Plot a course for the looney bin, number One. Engage.

Science can easily explain these "planets on long elliptical orbits",
it's only the details of how things work that have perhaps not been
worked out yet, but the laws of physics are not so easily dismissed.
I don't claim that "my" math explains all, but I do believe the the
methods of science will eventually be able to understand pretty much
anything we see in the Universe.

: Ah, they're speaking of a couple of newsworthy pieces that appeared in
: 1996 and 1997!

: ......
: CNN article by Associated Press dated October 23, 1996.
: New rebel planet found outside solar system
: It's roller-coaster orbit stuns scientists

: A new planet that breaks all the rules about how and where planets form
: has been identified in orbit of a twin star about 70 light years from
: Earth in a constellation commonly known as the Northern Cross. The new
: planet has a roller-coaster like orbit that swoops down close to its
: central star and then swings far out into frigid fringes, following a
: strange egg-shaped orbit that is unlike that of any other known planet.
: &quot;We don't understand how it could have formed in such an
: orbit,&quot; said William D. Cochran, head of University of Texas team
: that discovered the planet at the same time that a group from San
: Francisco State found it independently.

Keep in mind this planet is orbiting a distant star, not our sun. Most
of the implied mystery here is press generated. Notice they say "breaks
the rules for how planets _form_" - that does not imply any mystery about
how the planet orbits its star. It says that scientists have yet to
completely understand how it came to be. You have twisted the meaning
around to fit your own agenda, and once again demonstrate little or no
comprehension of the scientific method and in fact of the English language.

: .......


: Associated Press article titled Tiny Planet Discovered Beyond Pluto
: June 5, 1997
: Theory Suggest More Objects in Solar System

: Astronomers have found an icy miniplanet that orbits the sun well
: beyond Pluto, providing evidence that the solar system extends much
: farther than was once thought. ... At its most distant, it wanders
: three times farther from the sun than Pluto, tracing a looping, oblong
: path into an astronomical terra incognito. Astronomers have found a
: miniplanet names 1996TL66 beyond the orbit of Pluto. The discovery of
: the 300-mile-across object has extended the known edge of the solar
: system's Kuiper Belt by at least 9.35 billion miles.

Yeah, so? There are uncounted billions and billions of small bodies
out beyond Neptune that we haven't discovered yet. 1996 TL66 is
representative of one class of such objects. No mystery, and no
"12th planet" here.

Jim.

--
"...my brain is wobbly." Art Bell, June 13, 1997.
(Need I say more about Art Bell?...)
-------------------------------------------------------------------------
Jim Scotti
Lunar & Planetary Laboratory jsc...@lpl.arizona.edu
University of Arizona
Tucson, AZ 85721 USA http://www.lpl.arizona.edu/~jscotti/
-------------------------------------------------------------------------

Nancy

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Apr 3, 1998, 3:00:00 AM4/3/98
to

In article <6fu2gd$dhs$1...@news.ccit.arizona.edu> Jim Scotti writes:
> You don't understand the concept and the workings of an
> elliptical orbit.

(Begin ZetaTalk[TM])
Nor do YOU! You put into your equations only what you have SEEN, or
what they present back to you is likely to occur base on what you have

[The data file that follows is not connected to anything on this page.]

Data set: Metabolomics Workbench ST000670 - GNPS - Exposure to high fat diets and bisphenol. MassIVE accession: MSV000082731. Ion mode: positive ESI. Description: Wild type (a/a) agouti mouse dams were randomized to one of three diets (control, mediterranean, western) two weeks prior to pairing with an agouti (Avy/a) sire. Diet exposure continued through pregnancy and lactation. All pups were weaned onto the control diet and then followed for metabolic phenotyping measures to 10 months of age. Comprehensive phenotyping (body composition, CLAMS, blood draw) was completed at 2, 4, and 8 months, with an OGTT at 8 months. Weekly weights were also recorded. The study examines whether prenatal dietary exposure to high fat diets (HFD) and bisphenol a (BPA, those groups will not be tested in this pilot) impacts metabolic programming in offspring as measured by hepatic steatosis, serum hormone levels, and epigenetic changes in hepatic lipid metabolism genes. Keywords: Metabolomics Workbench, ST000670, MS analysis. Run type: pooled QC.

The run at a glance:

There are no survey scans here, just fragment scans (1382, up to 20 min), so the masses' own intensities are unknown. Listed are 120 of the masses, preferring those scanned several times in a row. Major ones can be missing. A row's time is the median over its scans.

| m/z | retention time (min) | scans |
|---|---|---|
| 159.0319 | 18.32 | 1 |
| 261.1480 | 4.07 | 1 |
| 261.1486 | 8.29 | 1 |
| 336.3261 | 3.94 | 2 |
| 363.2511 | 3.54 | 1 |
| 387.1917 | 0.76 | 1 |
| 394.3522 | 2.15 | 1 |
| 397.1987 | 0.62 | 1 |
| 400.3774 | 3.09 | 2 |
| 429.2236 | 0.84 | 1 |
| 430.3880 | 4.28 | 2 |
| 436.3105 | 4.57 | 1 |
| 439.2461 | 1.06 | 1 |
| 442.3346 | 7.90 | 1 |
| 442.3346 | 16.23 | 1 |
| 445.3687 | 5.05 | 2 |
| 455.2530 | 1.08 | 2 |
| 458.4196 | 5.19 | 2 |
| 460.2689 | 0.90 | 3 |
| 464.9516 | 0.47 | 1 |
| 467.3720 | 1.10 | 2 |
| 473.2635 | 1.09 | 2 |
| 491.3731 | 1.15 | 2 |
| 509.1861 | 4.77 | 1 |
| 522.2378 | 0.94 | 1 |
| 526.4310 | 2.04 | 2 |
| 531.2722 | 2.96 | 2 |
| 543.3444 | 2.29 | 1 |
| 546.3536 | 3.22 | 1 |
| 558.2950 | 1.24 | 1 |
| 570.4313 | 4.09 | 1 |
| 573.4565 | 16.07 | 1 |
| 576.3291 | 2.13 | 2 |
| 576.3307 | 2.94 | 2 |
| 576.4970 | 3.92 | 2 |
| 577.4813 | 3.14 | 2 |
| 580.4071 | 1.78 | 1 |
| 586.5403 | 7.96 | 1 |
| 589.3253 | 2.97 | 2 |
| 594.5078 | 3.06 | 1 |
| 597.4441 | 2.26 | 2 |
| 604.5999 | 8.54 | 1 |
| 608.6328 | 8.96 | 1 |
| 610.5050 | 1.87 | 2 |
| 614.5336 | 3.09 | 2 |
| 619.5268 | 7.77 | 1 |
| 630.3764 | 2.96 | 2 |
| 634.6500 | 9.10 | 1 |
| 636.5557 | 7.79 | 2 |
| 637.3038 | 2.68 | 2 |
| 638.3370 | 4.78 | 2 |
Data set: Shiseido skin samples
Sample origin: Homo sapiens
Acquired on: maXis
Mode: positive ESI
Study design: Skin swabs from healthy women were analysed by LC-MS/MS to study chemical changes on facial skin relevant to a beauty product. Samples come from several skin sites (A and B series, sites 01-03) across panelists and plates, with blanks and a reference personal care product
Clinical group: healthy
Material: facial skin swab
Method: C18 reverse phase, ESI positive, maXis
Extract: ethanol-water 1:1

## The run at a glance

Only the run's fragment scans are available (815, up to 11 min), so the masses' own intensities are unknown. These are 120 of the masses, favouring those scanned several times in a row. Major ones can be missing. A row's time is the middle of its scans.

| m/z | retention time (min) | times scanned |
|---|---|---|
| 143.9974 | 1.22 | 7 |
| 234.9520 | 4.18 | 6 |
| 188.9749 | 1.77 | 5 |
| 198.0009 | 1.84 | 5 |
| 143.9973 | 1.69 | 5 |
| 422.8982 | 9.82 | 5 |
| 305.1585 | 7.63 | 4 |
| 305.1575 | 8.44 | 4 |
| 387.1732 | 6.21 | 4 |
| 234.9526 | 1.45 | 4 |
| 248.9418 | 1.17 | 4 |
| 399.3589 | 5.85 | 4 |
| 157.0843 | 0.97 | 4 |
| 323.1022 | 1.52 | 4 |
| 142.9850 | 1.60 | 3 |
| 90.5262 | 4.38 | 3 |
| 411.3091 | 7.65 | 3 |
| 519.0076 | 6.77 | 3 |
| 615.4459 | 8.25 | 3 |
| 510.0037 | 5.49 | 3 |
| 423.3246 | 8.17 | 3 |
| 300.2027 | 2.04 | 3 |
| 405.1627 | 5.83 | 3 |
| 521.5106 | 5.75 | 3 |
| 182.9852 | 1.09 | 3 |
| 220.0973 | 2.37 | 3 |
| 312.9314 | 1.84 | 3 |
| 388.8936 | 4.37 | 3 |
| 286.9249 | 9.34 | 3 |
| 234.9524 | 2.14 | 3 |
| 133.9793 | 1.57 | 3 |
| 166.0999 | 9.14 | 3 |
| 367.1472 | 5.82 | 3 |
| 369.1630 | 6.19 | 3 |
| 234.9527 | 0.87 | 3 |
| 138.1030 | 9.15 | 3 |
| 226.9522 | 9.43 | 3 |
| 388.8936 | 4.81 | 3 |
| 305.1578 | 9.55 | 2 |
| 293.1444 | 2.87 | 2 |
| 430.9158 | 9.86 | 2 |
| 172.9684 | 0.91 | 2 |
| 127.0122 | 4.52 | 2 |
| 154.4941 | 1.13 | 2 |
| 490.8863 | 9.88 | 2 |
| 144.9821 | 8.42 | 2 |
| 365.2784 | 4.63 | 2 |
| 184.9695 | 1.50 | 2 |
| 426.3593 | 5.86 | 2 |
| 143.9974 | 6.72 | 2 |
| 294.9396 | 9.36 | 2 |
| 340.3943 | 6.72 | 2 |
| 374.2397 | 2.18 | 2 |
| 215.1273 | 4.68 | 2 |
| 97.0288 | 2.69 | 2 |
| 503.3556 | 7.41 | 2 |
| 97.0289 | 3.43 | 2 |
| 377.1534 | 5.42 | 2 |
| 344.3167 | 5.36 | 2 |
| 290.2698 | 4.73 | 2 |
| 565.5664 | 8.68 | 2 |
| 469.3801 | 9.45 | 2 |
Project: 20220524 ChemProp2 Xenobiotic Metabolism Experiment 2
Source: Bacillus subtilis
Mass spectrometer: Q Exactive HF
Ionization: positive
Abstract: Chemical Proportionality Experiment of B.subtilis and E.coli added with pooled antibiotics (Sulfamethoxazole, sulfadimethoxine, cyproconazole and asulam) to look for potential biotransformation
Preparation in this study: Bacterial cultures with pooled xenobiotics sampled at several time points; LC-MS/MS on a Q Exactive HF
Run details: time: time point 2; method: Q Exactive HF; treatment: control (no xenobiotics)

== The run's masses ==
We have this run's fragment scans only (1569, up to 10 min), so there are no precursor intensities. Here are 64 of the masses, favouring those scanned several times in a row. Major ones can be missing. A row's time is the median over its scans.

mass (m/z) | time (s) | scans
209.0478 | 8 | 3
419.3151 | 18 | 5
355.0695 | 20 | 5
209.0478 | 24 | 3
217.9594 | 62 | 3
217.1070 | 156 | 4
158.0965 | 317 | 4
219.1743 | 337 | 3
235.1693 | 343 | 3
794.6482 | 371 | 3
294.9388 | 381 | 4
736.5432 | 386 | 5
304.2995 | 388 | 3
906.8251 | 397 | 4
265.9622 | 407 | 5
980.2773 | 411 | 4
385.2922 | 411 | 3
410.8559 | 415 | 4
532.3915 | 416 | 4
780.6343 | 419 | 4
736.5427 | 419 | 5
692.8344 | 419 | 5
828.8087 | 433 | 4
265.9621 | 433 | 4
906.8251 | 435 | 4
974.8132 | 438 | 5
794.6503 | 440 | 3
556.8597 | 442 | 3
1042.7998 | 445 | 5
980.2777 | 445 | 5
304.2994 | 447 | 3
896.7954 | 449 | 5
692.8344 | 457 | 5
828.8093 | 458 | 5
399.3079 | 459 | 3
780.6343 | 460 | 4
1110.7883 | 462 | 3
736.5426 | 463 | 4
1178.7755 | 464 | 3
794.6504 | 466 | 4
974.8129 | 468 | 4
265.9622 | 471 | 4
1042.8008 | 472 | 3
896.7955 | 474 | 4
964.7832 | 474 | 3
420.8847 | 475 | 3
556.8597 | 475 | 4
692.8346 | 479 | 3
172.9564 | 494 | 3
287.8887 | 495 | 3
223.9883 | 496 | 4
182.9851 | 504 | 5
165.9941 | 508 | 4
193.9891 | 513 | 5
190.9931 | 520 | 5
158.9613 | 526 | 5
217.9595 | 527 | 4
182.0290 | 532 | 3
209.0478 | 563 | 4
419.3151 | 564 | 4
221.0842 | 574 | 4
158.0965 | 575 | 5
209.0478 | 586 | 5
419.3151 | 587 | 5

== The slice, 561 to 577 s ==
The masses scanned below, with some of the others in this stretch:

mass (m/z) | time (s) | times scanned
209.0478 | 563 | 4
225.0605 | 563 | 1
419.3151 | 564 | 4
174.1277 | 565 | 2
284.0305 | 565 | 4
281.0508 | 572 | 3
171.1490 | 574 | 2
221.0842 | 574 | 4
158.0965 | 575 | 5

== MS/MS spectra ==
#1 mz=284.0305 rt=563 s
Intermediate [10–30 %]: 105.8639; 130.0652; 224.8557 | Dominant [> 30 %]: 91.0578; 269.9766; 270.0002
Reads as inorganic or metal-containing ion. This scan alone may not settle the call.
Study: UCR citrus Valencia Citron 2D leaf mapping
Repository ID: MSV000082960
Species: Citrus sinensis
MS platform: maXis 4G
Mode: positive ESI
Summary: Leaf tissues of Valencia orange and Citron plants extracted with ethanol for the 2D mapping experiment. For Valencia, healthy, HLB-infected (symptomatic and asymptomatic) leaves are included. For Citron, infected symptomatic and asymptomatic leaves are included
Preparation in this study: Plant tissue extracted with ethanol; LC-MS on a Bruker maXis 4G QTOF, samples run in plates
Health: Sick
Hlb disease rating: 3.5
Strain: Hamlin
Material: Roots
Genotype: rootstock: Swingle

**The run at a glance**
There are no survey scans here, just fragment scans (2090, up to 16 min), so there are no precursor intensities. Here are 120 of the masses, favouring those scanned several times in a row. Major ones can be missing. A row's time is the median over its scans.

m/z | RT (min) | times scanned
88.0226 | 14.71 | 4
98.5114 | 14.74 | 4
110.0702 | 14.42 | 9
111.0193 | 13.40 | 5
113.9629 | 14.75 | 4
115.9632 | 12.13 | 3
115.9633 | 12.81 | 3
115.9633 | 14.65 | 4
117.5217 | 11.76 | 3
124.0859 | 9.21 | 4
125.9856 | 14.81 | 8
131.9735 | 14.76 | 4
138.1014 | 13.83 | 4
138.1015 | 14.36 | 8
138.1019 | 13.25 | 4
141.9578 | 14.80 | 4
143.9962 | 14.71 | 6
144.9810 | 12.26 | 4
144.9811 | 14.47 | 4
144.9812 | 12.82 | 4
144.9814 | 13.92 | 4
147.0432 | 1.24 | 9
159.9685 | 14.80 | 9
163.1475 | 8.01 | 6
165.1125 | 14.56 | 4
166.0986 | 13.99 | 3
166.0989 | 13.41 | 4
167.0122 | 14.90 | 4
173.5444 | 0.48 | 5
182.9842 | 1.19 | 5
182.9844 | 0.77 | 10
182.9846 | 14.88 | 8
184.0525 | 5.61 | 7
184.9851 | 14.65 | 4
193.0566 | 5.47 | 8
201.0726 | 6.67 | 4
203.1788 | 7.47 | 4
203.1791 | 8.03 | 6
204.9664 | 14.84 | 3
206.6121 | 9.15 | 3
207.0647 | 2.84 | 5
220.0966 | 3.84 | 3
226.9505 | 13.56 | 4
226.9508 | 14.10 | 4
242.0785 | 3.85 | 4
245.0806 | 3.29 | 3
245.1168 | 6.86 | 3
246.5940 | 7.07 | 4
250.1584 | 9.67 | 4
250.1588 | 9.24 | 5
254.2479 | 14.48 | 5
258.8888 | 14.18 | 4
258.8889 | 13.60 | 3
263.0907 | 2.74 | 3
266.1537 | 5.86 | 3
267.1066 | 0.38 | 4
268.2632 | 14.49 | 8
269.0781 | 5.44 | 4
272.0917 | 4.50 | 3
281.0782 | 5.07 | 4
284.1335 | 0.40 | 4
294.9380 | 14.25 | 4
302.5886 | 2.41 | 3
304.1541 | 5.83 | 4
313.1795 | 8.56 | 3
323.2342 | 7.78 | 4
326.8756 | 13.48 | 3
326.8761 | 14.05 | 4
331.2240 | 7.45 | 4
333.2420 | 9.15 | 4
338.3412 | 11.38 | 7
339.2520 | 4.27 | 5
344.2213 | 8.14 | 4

seen. When you come upon something you have not seen before, they you
re-compute and get smug again. Smug is hardly the word, and arrogant
is still too mild for the behavior of elite astronomers who have just
recently had egg on their faces regarding their reversal on 1997 XF11.
You don't ever make mistakes? You don't ever have to scratch your
heads and go back to square one? What about the recent discovery that
the Universe was not expanding more rapidly that supposed? Supposed is
the operant word here, as this is what you DO! When you find your
previous suppositions don't fit, you teak the math until it fits the
new observation and then proclaim you know ALL. And when some things
don't fit into the equation, you toss them out entirely.
(End ZetaTalk[TM])

In article <6fu2gd$dhs$1...@news.ccit.arizona.edu> Jim Scotti writes:
> Science can easily explain these "planets on long elliptical
> orbits", it's only the details of how things work that have
> perhaps not been worked out yet, but the laws of physics are
> not so easily dismissed.

(Begin ZetaTalk[TM])
How can you make a pronouncement that OUR statements on the orbit of
Planet X, the 12th Planet, are utterly wrong, and in the next breath
admit you cannot explain the orbits of two bodies recently discovered!
You've just made our point for us. Thank you.
(End ZetaTalk[TM])


Nancy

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Apr 3, 1998, 3:00:00 AM4/3/98
to

In article <6fu2gd$dhs$1...@news.ccit.arizona.edu> Jim Scotti writes:
> If it's to be here in 2003, then it can't be any further out than
> about 20 AU, unless, of course, it's not bound to our solar
> system, but then its not on a "long elliptical orbit". Once again,
> you have not learned what Johannes Kepler was able to figure
> out about 400 years ago about the motion of objects around
> our sun on elliptical orbits. You don't understand the concept
> and the workings of an elliptical orbit. The central body
> occupies only one of the two foci. The other is empty and has
> not affect on the motion of your 12th planet. When it's near
> the other focus, it will be moving at its slowest, not "zipping".

(Begin ZetaTalk[TM])
Now how could that be, logically? If you can't explain why an
elliptical orbit is assumed, you place an immaginary body at a point in
space to fit the math? It fits the equations of your Gods of physics,
who must be worshiped, apparently, at all costs. If the math of orbits
was worked out centuries ago, based on what they knew and had observed,